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MVIS, the Fed, oil, next week and beyond -3
The Fed went further down the rabbit hole today by bailing out state & local governments, larger businesses, and the banks lending to smaller ones to the tune of $2.3T. MicroVision also received another delisting notice, which I'm going to focus on first, even though it is not the primary focus of this note. This SEC letter points out that MicroVision's market cap has been below the $50M threshold for the past 30 business days. In a way, this doesn't matter as MVIS was already subject to delisting after June 9th for trading below $1. On the other hand, the market cap violation means that no reverse split or other accounting can retain the Nasdaq listing now. Only a fundamental change that almost doubles the stock price to 40 cents would do that.
The reason why I've gone to the trouble to spell that out for a truly innovative company that I no longer have any investment interest in is to illustrate that there always limits to debt. Unlike MicroVision, or even state governments, the American government is unrestricted on how far it can push its debt load. However there are still limits, and a future article may discuss my theories for calculating exactly where those financial (as opposed to social) limits are. Hopefully that will wind up being as accurate as my 2,250 estimate for the S&P bottom.
For now, though, it's important to understand that the Fed has crossed the line out of free market territory to directly take on corporate risk. In the process it is also giving further weight to the buffoons at the ratings agencies and thus allowing the banking sector to determine winners and losers. Regardless of the guidelines, I've already seen plenty of anecdotal evidence of differences on who gets support when. What's happened with Golar shows that while some small companies may be bought out, this is not a market for GRoDT stocks or an environment that supports true innovation.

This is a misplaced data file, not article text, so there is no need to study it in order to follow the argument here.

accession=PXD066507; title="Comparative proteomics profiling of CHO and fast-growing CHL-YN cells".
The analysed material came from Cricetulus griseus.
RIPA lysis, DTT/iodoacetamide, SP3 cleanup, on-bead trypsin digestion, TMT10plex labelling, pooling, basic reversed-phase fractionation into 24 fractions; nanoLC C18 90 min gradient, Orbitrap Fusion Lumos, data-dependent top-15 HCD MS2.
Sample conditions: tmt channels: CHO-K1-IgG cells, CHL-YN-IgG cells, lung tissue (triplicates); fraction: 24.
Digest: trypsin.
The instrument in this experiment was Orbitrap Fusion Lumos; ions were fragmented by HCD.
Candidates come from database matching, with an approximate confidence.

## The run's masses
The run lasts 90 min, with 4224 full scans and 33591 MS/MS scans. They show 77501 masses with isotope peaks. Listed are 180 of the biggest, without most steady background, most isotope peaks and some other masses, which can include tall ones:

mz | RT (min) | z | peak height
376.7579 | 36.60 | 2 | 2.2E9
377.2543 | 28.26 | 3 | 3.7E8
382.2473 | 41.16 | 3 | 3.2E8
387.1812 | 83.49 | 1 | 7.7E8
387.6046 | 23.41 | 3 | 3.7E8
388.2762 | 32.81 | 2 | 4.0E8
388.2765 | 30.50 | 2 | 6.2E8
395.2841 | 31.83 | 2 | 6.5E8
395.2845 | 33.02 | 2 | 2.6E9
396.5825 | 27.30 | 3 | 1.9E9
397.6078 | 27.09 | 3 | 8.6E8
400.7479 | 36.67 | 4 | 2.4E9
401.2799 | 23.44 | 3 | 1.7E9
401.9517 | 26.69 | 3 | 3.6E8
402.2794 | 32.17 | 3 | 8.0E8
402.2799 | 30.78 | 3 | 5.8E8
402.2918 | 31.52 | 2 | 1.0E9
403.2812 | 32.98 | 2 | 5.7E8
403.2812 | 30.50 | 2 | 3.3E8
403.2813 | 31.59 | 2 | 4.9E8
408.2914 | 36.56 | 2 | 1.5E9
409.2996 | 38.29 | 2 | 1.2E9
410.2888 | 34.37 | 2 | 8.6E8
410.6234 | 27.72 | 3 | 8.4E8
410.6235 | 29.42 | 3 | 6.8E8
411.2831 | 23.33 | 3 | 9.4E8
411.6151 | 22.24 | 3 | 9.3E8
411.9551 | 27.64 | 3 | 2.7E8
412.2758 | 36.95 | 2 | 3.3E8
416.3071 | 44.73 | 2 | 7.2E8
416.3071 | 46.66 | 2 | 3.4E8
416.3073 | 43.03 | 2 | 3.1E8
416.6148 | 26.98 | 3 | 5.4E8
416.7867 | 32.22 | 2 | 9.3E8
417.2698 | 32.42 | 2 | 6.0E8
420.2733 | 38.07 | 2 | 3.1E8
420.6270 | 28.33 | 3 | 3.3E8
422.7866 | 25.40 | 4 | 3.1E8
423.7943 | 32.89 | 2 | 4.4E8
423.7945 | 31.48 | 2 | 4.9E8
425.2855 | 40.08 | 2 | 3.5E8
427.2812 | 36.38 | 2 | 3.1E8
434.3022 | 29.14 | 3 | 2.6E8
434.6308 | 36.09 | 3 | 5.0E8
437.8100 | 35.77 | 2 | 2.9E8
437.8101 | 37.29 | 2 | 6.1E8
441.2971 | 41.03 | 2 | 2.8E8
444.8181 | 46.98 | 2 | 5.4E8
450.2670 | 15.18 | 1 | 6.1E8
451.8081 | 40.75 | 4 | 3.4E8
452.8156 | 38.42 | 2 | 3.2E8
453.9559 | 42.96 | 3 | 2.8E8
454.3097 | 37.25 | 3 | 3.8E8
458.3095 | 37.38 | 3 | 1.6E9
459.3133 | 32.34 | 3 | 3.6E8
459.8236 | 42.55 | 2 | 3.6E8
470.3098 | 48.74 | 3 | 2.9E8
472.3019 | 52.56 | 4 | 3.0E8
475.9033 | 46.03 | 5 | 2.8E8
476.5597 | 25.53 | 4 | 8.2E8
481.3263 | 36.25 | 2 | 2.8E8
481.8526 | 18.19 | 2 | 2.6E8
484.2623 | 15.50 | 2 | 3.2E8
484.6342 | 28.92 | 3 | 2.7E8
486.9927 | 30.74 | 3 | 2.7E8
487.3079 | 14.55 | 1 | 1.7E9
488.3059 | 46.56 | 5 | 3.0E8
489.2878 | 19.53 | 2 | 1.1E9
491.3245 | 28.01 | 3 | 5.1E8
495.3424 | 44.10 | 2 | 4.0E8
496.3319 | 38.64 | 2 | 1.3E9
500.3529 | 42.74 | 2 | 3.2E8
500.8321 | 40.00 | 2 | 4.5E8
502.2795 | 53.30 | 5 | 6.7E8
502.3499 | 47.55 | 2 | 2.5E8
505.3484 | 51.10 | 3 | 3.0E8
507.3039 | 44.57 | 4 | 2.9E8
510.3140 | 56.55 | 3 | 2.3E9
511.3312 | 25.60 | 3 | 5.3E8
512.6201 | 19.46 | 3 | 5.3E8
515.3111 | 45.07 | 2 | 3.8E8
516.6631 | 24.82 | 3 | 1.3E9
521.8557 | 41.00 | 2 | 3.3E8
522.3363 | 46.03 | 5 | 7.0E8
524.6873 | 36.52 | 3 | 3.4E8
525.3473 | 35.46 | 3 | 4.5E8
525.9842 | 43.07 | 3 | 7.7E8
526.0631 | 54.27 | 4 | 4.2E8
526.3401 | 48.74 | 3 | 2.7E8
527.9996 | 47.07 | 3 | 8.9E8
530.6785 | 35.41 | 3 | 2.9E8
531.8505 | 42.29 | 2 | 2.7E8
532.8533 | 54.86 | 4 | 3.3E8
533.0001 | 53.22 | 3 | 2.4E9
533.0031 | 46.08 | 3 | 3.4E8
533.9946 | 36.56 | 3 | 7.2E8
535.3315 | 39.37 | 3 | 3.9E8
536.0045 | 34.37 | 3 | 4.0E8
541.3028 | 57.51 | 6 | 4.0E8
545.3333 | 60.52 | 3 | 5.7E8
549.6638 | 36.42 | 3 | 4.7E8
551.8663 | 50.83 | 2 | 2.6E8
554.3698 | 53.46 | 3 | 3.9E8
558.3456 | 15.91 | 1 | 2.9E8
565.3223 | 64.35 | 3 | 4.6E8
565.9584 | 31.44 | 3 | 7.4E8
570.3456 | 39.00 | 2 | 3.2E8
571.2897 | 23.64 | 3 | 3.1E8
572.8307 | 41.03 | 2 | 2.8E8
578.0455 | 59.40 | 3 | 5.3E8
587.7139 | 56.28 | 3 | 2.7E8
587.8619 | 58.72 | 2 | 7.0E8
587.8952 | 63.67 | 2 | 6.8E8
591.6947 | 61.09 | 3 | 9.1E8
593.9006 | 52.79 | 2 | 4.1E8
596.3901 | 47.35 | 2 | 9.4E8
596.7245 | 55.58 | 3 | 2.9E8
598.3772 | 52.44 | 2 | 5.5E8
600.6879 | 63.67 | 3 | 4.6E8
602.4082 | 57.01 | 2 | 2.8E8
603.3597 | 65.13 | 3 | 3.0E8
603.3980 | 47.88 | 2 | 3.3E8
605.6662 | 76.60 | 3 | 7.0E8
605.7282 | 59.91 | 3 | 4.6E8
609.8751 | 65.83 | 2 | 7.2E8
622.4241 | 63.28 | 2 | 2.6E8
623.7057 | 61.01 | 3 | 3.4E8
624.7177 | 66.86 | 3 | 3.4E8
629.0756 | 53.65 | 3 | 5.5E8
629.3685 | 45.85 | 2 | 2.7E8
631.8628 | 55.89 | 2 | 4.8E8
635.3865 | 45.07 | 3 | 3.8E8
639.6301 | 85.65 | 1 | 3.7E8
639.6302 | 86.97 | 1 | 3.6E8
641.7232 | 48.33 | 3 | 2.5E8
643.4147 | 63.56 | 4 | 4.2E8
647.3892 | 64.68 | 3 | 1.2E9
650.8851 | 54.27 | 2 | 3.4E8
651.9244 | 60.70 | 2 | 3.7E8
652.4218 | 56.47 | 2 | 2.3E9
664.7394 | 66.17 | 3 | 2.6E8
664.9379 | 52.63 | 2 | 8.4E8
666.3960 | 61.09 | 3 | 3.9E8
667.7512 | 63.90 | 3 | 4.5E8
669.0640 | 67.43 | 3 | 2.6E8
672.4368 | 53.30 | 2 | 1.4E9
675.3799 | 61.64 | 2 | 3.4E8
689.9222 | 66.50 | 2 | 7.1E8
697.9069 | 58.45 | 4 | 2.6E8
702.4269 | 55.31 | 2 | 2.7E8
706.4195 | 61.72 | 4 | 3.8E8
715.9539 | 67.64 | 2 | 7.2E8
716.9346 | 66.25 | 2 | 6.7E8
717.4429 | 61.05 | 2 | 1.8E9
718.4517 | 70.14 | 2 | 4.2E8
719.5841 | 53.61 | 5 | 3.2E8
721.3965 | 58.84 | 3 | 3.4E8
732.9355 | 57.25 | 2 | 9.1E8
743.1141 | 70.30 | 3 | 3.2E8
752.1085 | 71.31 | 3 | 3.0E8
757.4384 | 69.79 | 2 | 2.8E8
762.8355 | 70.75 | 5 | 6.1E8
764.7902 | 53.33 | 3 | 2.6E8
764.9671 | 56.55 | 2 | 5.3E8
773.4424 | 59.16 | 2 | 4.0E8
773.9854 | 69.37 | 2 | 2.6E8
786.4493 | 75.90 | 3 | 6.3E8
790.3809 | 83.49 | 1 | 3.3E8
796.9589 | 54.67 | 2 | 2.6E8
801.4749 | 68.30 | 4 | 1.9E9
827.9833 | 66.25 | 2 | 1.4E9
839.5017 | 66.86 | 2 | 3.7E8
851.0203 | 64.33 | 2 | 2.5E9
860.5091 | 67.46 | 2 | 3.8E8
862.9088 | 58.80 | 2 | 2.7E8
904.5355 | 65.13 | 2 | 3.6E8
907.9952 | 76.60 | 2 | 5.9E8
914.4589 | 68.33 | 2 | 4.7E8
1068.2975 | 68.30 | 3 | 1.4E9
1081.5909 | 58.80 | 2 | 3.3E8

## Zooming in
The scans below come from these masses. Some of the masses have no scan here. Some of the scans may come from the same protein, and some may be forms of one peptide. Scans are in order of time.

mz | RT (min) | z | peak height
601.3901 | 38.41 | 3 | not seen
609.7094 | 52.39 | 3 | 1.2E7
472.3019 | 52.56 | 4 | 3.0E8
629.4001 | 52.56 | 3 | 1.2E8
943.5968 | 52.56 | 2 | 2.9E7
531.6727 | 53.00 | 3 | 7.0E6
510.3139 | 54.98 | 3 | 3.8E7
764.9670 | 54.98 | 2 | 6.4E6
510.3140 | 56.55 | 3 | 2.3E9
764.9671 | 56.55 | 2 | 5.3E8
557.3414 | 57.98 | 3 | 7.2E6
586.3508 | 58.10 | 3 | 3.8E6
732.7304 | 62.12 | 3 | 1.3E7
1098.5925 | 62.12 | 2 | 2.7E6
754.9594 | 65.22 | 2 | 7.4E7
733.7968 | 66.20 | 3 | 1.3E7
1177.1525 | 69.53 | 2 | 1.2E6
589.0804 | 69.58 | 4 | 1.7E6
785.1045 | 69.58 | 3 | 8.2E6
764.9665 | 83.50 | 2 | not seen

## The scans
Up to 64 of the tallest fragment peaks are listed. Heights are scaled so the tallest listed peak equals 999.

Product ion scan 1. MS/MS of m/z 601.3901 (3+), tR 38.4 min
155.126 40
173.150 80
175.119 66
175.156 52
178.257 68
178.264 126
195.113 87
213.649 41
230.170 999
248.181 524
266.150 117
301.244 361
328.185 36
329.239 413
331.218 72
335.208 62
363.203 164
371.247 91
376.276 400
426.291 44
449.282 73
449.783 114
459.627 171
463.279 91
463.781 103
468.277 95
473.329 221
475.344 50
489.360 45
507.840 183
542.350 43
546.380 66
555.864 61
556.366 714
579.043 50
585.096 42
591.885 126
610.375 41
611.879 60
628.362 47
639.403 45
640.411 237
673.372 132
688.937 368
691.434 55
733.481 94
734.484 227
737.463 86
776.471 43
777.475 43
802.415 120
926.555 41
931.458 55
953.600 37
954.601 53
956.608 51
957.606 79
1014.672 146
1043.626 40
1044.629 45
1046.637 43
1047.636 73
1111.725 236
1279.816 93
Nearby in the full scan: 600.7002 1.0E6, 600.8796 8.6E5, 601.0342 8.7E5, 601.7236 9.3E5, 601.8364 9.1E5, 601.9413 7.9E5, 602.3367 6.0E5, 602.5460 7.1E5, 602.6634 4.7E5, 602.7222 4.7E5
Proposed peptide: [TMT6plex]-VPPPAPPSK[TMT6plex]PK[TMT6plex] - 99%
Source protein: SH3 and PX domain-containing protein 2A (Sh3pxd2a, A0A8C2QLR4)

In the short term it will be easier for companies like AES, CenturyLink, Covanta and BGC to borrow. This is why on March 15th, I wrote:
Regardless of the long-term economic effect, this should light a fire under equities. Right now futures are still down BIG, but don't expect that to last. There's only so much canned soup you can hoard, and truly, the world is NOT coming to end. Tougher societies have suffered through worse more stoically and no matter how ours handles it, inflation will flow right back into the market as it has for the past few decades until central bankers decide to finally stop pushing on the string.As a Canadian company that has already secured support from its government, Westport is technically outside the American dynamic, but its situation is not so different. Access to money doesn't necessarily change real world operations and I will cover the business update that the company has announced for Tuesday. I maintain my outlook in the meantime and that goes doubly for American shale, despite the noise on OPEC+ today. Any publisher that reiterated the term "deep cuts" without at least referencing back-of-the-envelope calculations against demand deserves to be permanently ignored. Since I've already gone a step further to doubt that there is actually any genuine disagreement between Putin and the Saudis, it should also go without saying that I question any compliance, when and if the world returns to the point of having someplace to put the stuff. In the meantime, we're already well on the way to my ballpark projection on where things will wind up.
The seeds of this crisis were sown just a decade ago, when the government chose economic triage to preserve the status quo over implementing meaningful economic reform. America will recover from COVID-19, though this updated table shows it will not do nearly as well as the response from South Korea or prevention in New Zealand.
|Country||Pop.||Cases||Case%||Deaths||Pop Mortality||Case Mort||Density||Med. Age||Urban|
Also note the unreliability of the data from some sources. Compare to the original table, and you'll see that the confirmed (not active) French cases have gone down by over 15% in just two days, and American data has shown similar discrepancies at points. That shouldn't be able to happen with accurate data, and managing the virus should be more important than managing image. The death toll is rising consistently everywhere.
By contrast to the virus, there is no end in sight to the grim consequences of America's inability to stop playing politics and reach consensus toward meaningful societal change. Furthermore, the upcoming election holds little to no hope for progress, regardless of which candidate wins. If there is to be change, it will have to be more of an individual, grass roots effort to change the very workings of the political system. Without that, it won't be another decade to the next major crisis. You already have my projection on when that will happen too.